If auto factory investments were hobbled in 2020 by COVID-19-related fears and global business uncertainties, 2021 could be called the year when automakers made up for lost time. The auto industry came out of its pandemic doldrums, spending money with a vengeance to create new manufacturing capacity and jockeying for position in electric products.
The past few months have witnessed manufacturing projects on a bold scale, including the largest U.S. investment in electric vehicles at one time by Ford Motor Co.
"Electrification is driving a new wave of auto factory investment," said Terni Fiorelli, assistant director of the Automotive Communities Partnership at the Center for Automotive Research, an organization in Ann Arbor, Mich., that tracks industry investment through its Book of Deals.
"Last year, half of the 10 biggest automaker projects in North America were related to electric vehicles," she said. "This year, all 10 of the top 10 were. And what you're seeing increasingly are the established automakers getting into it, whereas before, a lot of EV investments were coming from new companies."
Automaking investments have always been expensive. But there is a new cost factor today: Automakers aren't merely adding more of what they were producing — more cars, more engines, more transmissions.
They are instead having to create an all-new product spectrum — new EV platforms, with new technologies to power them and new components to assemble them.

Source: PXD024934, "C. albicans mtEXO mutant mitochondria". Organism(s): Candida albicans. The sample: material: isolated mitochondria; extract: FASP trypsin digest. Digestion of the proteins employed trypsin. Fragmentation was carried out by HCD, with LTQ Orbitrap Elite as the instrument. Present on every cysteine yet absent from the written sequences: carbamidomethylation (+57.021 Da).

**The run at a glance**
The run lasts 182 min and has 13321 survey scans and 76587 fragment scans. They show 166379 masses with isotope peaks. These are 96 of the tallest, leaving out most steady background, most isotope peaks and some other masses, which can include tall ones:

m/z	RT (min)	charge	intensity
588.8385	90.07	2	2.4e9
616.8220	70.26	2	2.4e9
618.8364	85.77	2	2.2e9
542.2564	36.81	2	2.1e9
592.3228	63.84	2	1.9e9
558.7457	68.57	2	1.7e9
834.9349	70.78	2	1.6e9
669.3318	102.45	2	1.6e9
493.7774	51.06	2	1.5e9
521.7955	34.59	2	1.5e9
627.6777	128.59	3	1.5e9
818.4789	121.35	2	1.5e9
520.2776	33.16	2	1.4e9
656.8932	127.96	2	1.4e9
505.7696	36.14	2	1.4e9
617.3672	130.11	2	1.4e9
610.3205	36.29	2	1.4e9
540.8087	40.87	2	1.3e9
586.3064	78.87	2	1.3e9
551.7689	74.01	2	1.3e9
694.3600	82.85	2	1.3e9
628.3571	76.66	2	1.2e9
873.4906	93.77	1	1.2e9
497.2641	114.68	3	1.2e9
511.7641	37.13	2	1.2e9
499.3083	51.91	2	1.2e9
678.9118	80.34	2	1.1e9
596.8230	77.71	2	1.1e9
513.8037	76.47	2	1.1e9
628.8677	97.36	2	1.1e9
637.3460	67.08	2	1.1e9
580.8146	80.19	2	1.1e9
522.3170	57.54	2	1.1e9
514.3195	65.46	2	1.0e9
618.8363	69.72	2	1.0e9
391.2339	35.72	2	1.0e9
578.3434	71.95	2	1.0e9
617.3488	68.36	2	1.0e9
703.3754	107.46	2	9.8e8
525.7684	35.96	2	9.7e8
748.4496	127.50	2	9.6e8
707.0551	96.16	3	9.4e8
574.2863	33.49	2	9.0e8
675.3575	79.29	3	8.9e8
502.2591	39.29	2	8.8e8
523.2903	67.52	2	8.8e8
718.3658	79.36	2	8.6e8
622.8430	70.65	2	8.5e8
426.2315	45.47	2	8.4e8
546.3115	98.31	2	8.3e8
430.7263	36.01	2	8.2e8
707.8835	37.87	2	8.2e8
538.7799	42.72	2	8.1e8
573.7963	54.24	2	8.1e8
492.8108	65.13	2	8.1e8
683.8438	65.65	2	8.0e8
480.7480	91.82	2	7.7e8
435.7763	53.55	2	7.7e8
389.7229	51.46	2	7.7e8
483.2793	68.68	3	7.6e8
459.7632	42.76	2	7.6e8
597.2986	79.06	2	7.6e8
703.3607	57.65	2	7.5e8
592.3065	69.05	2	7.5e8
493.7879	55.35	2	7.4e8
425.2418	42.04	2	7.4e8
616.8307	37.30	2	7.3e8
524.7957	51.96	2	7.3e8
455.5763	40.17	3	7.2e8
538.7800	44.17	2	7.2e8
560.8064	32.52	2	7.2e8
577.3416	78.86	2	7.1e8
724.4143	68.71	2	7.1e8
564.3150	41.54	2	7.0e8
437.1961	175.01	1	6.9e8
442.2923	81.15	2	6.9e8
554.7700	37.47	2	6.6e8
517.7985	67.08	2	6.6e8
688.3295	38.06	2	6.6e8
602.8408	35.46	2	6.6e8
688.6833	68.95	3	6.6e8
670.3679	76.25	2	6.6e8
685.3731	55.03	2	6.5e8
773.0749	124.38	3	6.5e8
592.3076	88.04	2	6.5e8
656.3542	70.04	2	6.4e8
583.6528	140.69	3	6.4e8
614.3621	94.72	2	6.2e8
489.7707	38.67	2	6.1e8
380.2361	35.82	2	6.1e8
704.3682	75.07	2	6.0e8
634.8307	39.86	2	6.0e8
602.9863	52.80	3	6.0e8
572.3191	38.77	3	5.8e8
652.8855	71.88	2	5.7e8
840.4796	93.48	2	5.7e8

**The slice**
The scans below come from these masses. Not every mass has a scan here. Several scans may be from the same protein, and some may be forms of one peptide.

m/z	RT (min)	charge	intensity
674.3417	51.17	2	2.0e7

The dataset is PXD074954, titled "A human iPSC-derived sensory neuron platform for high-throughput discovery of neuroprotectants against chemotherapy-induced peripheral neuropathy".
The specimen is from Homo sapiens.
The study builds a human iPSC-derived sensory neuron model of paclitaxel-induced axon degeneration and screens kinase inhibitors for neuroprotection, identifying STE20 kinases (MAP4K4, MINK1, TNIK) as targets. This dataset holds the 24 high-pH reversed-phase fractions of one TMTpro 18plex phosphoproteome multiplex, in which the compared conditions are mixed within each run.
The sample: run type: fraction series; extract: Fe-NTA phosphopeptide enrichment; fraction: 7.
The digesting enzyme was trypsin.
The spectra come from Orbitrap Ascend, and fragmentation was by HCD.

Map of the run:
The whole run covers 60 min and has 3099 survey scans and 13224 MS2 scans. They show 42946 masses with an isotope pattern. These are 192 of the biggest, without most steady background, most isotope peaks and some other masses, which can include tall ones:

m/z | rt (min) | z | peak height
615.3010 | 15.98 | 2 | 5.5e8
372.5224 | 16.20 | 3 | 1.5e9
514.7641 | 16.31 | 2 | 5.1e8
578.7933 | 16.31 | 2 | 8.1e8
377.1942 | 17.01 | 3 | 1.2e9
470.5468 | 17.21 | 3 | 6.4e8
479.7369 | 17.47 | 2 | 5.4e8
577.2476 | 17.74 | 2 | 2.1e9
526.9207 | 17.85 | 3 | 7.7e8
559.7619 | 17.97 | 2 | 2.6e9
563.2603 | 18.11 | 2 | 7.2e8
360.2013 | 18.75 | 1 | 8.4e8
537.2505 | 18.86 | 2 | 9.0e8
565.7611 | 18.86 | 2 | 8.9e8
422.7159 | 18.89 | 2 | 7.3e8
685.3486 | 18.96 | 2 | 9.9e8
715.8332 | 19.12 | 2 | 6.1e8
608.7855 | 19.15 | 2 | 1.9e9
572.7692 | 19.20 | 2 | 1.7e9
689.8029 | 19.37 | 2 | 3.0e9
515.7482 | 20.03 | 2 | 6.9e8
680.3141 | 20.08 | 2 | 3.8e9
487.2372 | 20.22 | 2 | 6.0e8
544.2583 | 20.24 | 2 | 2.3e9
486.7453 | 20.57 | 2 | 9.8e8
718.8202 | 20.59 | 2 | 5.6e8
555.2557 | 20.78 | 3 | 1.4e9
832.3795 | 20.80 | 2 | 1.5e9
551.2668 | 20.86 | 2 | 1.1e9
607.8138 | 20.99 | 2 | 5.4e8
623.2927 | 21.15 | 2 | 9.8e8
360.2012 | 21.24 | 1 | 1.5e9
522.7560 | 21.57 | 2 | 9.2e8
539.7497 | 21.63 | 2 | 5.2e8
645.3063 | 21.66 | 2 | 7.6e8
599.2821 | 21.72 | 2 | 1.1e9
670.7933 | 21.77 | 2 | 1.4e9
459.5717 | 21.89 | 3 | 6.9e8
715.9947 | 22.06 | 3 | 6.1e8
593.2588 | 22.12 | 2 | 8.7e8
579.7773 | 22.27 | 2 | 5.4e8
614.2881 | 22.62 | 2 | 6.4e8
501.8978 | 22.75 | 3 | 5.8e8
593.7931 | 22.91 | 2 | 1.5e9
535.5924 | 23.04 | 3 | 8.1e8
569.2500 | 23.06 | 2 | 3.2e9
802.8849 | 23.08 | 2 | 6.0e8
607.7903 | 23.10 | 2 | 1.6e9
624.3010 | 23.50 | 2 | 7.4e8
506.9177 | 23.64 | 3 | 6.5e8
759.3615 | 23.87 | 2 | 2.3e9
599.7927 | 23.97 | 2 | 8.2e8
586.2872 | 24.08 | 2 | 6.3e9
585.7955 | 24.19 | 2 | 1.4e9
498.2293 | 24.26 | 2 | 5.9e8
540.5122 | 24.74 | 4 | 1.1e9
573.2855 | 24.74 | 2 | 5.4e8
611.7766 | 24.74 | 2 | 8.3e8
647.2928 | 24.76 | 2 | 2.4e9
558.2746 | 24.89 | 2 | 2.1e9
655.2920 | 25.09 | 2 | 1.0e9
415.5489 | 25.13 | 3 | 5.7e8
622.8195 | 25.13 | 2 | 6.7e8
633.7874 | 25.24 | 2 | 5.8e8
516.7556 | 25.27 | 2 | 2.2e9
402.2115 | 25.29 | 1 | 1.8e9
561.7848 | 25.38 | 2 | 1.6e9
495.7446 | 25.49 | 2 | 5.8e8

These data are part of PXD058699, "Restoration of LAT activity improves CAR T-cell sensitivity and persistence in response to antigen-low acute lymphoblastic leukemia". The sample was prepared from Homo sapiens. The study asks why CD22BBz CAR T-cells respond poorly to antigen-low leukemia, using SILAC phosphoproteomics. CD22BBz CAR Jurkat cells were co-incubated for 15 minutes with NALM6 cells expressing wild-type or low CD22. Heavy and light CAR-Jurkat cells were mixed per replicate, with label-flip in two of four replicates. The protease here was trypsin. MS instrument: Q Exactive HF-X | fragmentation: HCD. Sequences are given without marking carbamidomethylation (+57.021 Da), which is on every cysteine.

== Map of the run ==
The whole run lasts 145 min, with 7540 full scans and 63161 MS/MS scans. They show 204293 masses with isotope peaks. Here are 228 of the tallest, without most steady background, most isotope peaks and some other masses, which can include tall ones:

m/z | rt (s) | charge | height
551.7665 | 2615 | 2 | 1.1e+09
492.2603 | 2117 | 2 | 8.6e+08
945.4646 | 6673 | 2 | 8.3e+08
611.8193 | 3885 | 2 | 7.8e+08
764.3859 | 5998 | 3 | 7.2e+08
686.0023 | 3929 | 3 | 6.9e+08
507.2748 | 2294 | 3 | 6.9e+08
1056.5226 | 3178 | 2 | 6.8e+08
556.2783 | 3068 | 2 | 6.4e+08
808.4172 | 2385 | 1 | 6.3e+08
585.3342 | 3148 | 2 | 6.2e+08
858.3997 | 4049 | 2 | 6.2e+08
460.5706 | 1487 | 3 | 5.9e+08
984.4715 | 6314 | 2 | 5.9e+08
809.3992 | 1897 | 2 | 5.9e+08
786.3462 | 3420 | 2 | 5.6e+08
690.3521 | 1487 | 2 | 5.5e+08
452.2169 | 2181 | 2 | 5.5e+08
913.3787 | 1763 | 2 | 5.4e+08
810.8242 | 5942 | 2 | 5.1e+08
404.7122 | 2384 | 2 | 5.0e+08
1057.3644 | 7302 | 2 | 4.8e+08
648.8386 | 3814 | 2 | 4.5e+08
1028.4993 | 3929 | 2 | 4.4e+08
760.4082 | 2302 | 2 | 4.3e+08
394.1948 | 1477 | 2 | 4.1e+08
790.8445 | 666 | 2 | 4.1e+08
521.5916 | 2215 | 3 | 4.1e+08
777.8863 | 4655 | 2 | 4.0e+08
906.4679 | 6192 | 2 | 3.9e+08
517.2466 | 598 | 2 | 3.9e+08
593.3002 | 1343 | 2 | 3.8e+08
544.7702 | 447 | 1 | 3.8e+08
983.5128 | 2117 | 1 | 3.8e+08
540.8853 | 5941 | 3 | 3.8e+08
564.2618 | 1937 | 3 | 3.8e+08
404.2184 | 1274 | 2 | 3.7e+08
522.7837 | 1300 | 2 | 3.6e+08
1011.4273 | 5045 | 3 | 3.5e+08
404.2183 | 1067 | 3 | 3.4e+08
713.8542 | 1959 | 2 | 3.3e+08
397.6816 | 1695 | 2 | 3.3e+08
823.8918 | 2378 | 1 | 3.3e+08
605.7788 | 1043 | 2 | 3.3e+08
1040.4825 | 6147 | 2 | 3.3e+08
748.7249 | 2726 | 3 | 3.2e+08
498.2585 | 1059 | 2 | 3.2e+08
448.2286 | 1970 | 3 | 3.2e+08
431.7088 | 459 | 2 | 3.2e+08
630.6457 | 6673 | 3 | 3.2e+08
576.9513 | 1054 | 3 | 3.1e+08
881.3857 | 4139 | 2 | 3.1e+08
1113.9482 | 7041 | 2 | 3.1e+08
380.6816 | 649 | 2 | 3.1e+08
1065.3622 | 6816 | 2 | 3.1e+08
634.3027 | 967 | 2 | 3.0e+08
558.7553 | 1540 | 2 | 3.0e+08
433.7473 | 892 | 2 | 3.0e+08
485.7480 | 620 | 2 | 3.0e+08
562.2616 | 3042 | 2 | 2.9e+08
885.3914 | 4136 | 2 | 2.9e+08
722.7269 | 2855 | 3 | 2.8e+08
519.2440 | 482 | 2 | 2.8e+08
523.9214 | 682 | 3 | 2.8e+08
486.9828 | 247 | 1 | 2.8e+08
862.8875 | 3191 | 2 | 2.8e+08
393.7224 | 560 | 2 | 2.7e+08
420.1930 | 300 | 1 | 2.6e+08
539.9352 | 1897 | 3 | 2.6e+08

At the moment, battery plants are the tail wagging the dog in North American plant investment. Virtually every new assembly line for an EV now requires the construction of new battery capacity. And that isn't cheap. Battery-cell factories have been coming with price tags of more than $1 billion.
Automakers are confident in spending at a higher level now because the market is calling for it, said Tom Stringer, managing director of the real estate consulting firm and site search advisory BDO International.
"This is all market-driven," Stringer told Automotive News last week as he toured the newly completed Nikola Corp. electric truck plant in Coolidge, Ariz., a project on which he consulted. "A lot of money is being spent on capacity right now because that's what consumers are saying they want. The time is right. The economy is strong and the capital is available to make it happen."
Here are the 10 largest automaker projects announced for North America during 2021, by dollar amount, according to the Center for Automotive Research's Book of Deals.